Elon Musk is, according to the Forbes list, the richest human being on earth. His fortune was valued at the last count at about 245,000 million dollars, but, much of it, is deposited in shares of Tesla, which with the falls of recent months have lowered it considerably. However, the richest man in the world, he has several fronts ahead that could threaten his fortune.
Because no one knows for sure how much money Musk has in liquid form to begin with. The tycoon cemented his proposal to buy Twitter by selling Tesla shares and relying on other investors. He has come to declare himself in some interviews as “cash poor”. Hence, with aspects such as the trial that lies ahead as a result of backing out of the purchase of the social network company, his finances seem compromised.
The trial with Twitter can cost from 1,000 to 44,000 million
Musk and Twitter will face each other in a Delaware court, set for trial in October, which will determine whether or not he needs to spend the money he promised to close the deal.
The court can spoil Musk’s plans by ruling in favor of Twitter and forcing Musk to complete the deal, rather than just pay damages. Musk signed a “specific compliance” clause in the acquisition agreement, but is arguing that Twitter has not shared the information necessary to close the deal. In total, it could cost you from 1,000 million as payment for that compliance, to 44,000 if they forced you to close the purchase.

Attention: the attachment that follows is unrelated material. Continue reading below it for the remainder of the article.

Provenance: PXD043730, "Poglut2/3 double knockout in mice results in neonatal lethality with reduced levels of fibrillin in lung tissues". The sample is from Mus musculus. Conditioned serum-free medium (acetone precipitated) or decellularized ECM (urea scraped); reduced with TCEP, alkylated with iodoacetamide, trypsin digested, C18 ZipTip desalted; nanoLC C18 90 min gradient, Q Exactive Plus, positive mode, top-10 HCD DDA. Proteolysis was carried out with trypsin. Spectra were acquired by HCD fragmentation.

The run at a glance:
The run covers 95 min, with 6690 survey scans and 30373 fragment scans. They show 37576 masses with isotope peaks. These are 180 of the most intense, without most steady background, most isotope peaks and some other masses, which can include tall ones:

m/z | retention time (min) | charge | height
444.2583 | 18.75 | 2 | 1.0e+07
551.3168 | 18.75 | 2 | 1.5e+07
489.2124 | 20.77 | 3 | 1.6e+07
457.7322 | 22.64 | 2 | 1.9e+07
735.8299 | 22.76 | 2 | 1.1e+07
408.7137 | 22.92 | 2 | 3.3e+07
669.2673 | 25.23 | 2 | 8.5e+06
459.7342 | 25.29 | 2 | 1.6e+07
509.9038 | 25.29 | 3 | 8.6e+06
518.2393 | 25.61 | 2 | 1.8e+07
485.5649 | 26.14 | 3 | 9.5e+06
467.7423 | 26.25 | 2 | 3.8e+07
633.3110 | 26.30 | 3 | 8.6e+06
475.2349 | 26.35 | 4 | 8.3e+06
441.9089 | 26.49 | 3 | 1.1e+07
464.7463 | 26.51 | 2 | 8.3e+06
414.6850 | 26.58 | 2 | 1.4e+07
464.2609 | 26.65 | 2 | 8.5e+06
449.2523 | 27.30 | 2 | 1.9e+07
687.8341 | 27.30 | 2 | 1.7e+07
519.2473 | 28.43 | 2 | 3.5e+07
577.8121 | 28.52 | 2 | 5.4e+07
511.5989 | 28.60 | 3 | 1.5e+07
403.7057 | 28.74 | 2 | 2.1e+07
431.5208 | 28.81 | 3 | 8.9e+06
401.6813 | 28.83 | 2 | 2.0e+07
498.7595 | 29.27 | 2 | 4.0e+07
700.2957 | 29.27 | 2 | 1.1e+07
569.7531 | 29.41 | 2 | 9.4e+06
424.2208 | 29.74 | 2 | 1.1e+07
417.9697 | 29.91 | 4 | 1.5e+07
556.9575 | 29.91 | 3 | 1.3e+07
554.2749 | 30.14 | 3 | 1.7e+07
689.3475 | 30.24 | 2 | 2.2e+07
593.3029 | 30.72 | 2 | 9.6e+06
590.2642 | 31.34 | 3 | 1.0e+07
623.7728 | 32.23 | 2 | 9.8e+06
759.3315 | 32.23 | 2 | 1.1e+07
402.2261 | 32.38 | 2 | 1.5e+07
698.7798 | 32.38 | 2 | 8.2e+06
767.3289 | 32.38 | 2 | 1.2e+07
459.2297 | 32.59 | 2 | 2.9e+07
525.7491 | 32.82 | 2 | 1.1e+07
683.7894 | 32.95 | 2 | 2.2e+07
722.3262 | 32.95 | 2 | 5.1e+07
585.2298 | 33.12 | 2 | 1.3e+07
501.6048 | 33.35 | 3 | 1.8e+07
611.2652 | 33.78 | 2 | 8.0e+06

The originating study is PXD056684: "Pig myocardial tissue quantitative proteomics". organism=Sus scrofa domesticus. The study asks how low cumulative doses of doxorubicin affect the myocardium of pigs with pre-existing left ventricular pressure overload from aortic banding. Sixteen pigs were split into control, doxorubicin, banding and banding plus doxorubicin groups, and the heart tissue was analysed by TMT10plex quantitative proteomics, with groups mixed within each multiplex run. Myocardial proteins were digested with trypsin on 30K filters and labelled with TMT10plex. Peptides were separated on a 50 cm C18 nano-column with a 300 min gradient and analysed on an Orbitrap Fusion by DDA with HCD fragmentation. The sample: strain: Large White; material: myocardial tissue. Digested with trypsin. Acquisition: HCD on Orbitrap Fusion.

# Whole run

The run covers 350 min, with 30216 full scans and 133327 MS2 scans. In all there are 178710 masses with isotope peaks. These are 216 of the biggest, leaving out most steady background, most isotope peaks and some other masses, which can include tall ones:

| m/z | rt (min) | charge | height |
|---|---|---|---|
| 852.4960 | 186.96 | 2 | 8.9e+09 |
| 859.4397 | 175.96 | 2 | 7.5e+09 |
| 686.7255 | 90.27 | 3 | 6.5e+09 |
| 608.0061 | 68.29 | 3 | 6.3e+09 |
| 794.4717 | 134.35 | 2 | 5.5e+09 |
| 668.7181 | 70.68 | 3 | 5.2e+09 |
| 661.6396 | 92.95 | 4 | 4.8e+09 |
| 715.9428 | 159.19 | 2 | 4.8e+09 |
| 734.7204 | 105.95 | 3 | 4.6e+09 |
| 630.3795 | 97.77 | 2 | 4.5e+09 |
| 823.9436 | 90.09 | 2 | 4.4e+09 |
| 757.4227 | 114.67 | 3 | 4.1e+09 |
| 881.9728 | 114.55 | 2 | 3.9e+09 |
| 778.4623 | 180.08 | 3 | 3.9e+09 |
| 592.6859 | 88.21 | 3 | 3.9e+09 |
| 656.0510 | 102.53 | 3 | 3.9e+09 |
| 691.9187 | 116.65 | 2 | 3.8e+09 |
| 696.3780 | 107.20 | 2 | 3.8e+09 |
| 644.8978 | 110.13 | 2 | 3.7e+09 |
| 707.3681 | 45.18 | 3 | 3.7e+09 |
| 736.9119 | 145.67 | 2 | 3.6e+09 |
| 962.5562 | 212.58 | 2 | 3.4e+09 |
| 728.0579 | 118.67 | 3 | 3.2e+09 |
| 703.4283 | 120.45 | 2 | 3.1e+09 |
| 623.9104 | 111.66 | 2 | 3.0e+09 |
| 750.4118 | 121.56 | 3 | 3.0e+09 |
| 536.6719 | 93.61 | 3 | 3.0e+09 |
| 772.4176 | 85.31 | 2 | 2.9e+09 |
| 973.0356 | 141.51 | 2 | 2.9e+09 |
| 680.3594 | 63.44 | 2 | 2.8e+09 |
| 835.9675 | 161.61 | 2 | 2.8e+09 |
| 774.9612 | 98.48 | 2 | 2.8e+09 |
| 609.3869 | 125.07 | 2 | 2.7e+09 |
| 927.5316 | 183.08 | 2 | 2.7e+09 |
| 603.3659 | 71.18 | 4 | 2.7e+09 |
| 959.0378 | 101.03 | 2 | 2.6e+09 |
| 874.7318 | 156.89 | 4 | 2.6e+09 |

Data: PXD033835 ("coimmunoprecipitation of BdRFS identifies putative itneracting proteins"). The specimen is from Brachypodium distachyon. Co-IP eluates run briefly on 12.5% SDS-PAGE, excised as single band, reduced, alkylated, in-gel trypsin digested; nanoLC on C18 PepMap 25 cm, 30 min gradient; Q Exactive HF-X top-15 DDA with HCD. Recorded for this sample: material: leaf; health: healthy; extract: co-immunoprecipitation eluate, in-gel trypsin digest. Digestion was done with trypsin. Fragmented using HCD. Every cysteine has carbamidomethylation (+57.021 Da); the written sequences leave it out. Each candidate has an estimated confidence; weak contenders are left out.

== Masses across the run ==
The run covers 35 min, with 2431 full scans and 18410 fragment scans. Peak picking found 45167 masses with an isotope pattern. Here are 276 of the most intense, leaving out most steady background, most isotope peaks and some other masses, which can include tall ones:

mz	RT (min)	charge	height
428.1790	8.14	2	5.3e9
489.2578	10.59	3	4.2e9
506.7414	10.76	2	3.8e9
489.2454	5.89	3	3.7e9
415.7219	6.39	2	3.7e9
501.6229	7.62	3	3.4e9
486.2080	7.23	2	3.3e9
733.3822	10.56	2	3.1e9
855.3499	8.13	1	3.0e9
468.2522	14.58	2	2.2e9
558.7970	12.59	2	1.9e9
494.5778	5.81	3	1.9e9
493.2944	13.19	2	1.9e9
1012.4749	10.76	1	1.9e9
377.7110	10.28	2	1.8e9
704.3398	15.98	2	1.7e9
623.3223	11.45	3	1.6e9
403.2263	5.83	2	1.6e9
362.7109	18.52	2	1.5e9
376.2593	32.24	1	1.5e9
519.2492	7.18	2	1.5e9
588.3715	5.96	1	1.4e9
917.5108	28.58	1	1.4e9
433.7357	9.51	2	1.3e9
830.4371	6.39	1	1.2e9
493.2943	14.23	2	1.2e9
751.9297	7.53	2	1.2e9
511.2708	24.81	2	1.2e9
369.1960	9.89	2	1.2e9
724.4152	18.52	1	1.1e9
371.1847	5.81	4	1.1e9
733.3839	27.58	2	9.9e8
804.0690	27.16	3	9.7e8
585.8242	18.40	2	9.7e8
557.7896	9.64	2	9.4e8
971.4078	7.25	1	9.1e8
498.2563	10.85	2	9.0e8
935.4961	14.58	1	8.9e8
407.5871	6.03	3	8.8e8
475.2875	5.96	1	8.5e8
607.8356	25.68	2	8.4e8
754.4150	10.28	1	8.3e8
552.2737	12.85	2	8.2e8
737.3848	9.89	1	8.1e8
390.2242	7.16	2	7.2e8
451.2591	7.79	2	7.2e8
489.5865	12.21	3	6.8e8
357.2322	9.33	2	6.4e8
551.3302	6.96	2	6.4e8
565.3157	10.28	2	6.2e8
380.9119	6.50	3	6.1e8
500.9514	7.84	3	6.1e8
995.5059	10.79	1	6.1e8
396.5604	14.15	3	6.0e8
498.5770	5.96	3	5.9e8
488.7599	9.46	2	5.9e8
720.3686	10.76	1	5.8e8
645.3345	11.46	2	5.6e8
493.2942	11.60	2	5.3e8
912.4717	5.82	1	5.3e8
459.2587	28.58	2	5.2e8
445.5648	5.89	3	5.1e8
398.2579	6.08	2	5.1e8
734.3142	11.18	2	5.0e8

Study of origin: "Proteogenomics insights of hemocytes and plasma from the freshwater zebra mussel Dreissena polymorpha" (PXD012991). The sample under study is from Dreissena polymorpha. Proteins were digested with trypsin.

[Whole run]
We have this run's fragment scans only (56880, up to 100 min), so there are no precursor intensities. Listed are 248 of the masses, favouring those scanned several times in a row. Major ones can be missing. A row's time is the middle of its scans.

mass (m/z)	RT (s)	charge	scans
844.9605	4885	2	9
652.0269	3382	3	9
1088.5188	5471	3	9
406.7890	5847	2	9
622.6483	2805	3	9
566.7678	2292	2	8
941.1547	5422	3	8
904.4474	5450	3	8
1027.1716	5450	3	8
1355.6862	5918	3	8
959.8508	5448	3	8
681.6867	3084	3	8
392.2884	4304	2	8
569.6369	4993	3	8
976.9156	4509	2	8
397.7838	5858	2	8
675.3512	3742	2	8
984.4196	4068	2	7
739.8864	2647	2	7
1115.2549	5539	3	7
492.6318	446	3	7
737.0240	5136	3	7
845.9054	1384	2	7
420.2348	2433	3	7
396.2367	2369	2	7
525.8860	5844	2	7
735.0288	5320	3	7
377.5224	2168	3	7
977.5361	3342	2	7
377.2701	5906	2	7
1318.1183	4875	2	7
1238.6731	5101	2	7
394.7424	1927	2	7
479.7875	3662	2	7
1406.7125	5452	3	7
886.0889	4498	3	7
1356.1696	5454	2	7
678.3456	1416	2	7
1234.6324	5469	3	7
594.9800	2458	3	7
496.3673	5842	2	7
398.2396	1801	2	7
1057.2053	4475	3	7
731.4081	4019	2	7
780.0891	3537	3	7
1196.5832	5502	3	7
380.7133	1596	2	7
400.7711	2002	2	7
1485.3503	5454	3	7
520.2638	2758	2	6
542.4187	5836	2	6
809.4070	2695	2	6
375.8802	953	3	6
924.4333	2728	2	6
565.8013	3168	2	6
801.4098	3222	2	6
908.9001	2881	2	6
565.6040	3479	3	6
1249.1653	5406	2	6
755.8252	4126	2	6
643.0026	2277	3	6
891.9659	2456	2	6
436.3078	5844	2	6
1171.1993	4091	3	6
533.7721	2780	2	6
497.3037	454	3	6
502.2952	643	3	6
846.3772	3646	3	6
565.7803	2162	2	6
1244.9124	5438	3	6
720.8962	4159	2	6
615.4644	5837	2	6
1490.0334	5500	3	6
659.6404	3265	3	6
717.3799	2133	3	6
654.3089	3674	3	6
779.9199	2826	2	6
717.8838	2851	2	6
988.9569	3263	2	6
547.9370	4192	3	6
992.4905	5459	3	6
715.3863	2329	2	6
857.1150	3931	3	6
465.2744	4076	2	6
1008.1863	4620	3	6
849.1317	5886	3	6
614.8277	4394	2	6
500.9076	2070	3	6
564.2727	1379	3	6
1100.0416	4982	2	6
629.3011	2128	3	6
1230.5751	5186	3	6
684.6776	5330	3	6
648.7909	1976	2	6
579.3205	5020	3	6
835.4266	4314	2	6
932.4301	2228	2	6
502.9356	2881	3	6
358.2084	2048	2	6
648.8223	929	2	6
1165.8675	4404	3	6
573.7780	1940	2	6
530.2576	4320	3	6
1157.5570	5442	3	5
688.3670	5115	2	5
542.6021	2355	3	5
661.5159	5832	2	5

The Ever Present Threat of the SEC
On the other hand, the SEC has sued and fined him on several occasions. The regulator sued Musk in 2018 after he tweeted that he had raised funding to take Tesla private at a price of $420 a share. Musk settled with the SEC, resigned as chairman, and agreed to have a lawyer oversee all of his Tesla-related tweets (something he has since unsuccessfully fought to have removed in court). “I want to be clear,” Musk told CBS News in 2018. “I don’t respect the SEC. I don’t respect them.”
Now, the SEC is investigating whether Musk and his brother kimbal Tesla stock trading insider trading rules were broken, and is investigating whether Musk broke the law by waiting more than two weeks before reporting that he had bought more than 5% of Twitter stock. All this could also incur new sanctions.
A Tesla shareholder named Luigi Crispo has also sued him.
But Musk has more dark clouds on the horizon. On July 29, a Twitter shareholder named Luigi Crispo sued Musk for breaching his contract with Twitter. and your fiduciary duty to Twitter shareholders. The suit alleges that Musk used “unconvincing arguments to breach his contract” and asks the court to force him to close the deal.
If this lawsuit, also filed in Delaware, gets the class-action status it seeks, it could spell serious trouble for Musk beyond his current fight with Twitter over the terms of the settlement. Above all, if it becomes a class action lawsuit.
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Elon Musk sees his fortune in danger: these are his biggest threats and enemies